Whenever we can, we all brag about our so-called “steals”. Here on SCF we even have a contest called “eBay steal of the week”, where we vote on the best steal.

There is nothing wrong with boosting about a bargain we can find bargains in a store as well as online. If the seller has done a mistype, chooses to end the auction early morning, or put the card in the wrong category, well it’s lucky for whoever picks it up at a dirt cheap price. Sometimes it’s down to plain luck, that particular day maybe the interest in a special card was lower.

My best big steal last year was buying a Setoguchi Black diamond ruby RC in December for $7. Two weeks later I sold it on eBay for $49. Counting by percentage, the steal is so big it’s almost ridiculous. The seller was a dealer though, so no bad feelings here.

But the best steals/bargains occur when the seller doesn’t have a clue on what he’s doing. When the owner simply doesn’t realize what’s in his possession. Perhaps a baseball collector selling a hockey card he knows nothing about, or a parent selling a child’s old cards. I won’t deny my own absolutely best steals has been done that way, whether it comes to sport cards or other collectibles.

Maybe it happens two or three times a year, if you’re very lucky, that you walk away with winning an item for half or even a third of its normal price. At such times we brag about it. But should we?

Recently I’ve bought several pocket videogames, some sure steals. A few weeks ago though, I saw an ad in the paper for two videogames in fine condition. It was obvious the seller had no clue on what he owned. He knew they might be valuable, but his asking price was a third if that of what he should have asked. At first, I felt myself turning into Uncle Scrooge with dollar signs in my eyes. There was literary hundreds of dollars waiting to be made. I called him, and then stopped myself.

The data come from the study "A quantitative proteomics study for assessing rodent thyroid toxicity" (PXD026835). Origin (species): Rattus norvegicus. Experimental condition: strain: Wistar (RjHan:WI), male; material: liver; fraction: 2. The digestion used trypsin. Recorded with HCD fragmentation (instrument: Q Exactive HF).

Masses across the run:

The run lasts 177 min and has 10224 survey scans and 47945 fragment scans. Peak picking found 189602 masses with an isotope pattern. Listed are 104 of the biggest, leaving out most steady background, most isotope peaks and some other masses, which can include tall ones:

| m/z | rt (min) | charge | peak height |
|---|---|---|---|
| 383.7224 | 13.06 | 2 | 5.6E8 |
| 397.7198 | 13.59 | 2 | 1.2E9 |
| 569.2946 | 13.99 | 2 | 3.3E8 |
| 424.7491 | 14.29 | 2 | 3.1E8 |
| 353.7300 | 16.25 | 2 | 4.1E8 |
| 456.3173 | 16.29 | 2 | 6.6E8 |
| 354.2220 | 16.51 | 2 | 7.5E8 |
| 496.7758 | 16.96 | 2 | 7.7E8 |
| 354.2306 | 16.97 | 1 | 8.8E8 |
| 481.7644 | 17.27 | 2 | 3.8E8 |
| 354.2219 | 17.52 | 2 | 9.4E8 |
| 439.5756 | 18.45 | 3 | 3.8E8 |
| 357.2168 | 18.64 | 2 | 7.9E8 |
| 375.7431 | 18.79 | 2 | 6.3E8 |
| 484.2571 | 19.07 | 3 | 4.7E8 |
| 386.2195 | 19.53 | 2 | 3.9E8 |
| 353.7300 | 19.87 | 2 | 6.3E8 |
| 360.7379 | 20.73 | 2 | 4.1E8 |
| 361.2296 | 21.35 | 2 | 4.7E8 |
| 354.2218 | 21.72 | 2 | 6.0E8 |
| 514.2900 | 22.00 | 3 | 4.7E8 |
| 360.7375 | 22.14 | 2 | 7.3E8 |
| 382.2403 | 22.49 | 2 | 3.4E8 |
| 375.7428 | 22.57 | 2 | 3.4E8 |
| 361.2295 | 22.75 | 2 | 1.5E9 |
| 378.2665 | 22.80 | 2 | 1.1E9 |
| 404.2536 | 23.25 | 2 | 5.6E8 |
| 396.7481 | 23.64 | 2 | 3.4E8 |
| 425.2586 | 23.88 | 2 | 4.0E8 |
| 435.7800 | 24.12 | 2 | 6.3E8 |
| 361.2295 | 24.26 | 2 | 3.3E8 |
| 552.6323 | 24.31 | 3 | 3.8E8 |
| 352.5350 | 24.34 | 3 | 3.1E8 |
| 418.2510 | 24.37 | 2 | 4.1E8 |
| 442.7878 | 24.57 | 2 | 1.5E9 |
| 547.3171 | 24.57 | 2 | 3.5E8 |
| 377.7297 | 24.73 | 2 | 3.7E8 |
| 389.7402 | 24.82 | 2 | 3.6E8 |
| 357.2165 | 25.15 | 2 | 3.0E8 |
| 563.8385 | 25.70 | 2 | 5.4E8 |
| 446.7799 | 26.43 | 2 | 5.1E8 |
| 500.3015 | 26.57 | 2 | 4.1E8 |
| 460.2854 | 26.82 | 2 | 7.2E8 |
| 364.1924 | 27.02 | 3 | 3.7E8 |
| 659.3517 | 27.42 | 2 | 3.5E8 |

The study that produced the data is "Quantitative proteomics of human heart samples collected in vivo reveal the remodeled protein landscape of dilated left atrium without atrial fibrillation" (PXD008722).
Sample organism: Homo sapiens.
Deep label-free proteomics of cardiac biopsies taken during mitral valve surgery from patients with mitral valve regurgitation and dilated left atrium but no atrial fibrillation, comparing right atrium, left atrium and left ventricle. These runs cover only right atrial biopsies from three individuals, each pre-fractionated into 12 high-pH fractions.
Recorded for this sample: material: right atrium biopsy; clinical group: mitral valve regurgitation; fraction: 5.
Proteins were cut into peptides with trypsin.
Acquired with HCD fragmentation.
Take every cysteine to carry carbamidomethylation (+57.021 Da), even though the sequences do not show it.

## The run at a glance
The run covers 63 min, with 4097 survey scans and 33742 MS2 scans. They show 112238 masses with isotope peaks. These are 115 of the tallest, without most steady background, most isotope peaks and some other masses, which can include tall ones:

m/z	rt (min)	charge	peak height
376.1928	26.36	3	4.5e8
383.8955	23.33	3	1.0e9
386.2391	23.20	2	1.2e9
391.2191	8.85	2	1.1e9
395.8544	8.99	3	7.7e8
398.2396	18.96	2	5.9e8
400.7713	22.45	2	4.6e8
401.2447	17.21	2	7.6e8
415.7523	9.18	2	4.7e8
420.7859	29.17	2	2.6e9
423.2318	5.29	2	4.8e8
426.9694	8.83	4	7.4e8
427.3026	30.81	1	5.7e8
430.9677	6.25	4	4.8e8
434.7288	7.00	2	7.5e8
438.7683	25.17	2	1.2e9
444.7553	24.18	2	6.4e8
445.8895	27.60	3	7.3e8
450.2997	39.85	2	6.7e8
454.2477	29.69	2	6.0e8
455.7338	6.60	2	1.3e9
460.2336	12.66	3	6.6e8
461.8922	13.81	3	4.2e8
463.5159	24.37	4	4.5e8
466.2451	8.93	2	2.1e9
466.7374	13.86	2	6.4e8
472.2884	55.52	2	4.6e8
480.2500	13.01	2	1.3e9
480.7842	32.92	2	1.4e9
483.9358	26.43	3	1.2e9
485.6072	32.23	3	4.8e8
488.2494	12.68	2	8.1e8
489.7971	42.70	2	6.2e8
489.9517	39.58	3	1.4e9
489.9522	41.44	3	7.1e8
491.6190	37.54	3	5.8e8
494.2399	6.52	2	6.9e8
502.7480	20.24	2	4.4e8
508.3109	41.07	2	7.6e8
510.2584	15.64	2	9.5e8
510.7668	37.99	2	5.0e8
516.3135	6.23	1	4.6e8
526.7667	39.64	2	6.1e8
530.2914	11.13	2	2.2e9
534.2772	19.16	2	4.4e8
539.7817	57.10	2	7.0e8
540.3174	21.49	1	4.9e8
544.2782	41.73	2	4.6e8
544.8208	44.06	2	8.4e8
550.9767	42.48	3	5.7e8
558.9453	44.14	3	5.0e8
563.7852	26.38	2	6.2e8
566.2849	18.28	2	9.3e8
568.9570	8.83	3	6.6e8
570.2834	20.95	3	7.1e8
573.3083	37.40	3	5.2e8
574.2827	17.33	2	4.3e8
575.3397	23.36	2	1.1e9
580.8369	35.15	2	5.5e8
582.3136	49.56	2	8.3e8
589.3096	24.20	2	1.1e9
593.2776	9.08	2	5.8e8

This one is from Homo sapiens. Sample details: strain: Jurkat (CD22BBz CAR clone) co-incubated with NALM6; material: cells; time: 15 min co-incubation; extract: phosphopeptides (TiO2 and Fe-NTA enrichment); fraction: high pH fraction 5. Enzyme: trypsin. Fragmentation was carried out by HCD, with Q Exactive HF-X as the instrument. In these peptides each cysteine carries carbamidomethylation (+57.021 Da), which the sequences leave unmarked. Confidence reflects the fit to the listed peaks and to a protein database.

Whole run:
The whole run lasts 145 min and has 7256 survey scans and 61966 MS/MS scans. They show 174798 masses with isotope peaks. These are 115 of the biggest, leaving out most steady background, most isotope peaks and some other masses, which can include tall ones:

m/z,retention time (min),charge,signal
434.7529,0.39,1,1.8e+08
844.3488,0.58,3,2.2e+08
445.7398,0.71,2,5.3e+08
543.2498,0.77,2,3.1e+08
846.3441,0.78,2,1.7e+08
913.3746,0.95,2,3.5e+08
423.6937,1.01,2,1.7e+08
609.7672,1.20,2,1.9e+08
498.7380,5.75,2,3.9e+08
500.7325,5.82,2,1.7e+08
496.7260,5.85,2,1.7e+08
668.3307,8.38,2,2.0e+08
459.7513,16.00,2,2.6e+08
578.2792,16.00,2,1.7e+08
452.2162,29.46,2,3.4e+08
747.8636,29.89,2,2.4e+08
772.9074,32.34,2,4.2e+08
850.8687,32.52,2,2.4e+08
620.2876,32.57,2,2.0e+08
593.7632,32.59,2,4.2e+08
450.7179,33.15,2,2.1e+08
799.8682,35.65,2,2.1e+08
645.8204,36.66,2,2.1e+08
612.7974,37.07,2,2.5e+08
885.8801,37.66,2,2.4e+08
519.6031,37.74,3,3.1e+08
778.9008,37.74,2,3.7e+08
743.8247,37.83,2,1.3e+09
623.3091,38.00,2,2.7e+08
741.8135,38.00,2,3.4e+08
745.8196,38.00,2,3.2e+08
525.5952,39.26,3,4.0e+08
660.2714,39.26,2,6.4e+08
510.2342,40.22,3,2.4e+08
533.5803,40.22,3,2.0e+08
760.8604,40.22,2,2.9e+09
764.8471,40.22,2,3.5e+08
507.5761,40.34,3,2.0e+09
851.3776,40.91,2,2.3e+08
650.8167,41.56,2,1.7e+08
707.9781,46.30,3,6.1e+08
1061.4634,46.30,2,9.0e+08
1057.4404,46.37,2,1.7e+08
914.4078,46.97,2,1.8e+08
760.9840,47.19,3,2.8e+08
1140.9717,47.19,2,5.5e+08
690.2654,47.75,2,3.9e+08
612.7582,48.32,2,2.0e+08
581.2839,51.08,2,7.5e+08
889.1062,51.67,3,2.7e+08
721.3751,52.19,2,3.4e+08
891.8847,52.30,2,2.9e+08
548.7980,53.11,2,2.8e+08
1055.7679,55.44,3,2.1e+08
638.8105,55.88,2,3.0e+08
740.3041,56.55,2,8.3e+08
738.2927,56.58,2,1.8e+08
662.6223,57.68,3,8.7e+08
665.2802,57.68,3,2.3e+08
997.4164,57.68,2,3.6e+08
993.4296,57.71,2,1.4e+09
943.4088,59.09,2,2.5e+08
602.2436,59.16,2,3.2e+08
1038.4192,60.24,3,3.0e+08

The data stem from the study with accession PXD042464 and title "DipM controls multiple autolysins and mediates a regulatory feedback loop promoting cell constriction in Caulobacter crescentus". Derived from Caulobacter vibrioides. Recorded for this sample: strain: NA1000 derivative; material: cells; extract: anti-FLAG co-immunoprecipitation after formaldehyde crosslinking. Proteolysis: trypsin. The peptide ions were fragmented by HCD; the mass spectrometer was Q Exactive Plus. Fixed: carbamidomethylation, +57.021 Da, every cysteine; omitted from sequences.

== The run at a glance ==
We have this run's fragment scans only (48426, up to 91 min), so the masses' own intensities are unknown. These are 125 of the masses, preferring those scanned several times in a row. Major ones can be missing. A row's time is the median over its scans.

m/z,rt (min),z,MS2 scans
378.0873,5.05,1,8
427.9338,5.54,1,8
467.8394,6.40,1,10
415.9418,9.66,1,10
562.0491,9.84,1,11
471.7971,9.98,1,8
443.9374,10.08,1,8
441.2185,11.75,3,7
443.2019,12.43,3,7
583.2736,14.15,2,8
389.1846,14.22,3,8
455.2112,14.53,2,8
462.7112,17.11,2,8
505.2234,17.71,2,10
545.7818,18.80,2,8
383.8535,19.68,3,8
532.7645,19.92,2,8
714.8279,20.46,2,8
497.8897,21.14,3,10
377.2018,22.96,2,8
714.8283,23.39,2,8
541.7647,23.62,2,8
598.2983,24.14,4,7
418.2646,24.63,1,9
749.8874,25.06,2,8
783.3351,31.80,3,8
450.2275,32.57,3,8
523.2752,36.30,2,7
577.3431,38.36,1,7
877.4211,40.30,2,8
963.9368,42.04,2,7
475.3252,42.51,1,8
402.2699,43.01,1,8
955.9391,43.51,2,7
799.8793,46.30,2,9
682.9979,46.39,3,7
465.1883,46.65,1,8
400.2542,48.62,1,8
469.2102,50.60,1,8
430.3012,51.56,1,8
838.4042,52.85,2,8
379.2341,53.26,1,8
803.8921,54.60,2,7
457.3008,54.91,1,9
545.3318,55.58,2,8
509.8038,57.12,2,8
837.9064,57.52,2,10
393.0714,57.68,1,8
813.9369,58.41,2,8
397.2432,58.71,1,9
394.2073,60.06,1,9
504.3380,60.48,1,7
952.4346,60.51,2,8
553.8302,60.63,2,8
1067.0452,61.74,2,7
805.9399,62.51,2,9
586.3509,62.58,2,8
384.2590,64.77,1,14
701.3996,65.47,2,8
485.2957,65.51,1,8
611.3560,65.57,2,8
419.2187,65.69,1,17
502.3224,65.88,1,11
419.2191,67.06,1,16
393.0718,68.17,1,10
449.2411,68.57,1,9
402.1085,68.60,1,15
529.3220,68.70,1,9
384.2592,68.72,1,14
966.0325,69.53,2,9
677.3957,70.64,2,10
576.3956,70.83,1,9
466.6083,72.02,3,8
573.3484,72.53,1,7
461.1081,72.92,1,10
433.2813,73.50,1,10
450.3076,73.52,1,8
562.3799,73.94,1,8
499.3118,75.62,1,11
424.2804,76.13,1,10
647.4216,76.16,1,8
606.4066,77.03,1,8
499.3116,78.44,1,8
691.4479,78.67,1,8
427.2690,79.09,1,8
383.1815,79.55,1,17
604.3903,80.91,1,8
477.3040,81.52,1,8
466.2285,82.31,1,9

What I heard was a 50 year old poor truck driver, who happily wanted to sell me the games, he was happy he got anything for them, and he would use the money to save for a vacation. So, what he doesn’t know can’t hurt him right? That is a selfish narrow-minded way to think. That was what dawned on me, so I told him I didn’t want them anymore but I could help him sell them on eBay for $600 instead. He almost fainted! He thanked me about ten times, and said that this would be enough for his vacation.

Should I have bought them, and bragged about it? Made a very nice profit? God knows my own financial situation is horrible. But I would have done it at the expense of another man’s failure. It would have been greedy, egoistic, and, well, very capitalistic I suppose. It wouldn’t have felt good, and I hope next time I’m strong enough to resist again and instead inform the person what valuable item they have.

This made me consider if collectors ever should brag about their super steals. If you find a bargain with a dealer yes, but getting a bargain at the expense t of another unknowing private person, is that so honourable to brag about? Where is the kindness? Or solidarity? Think twice, it could be you…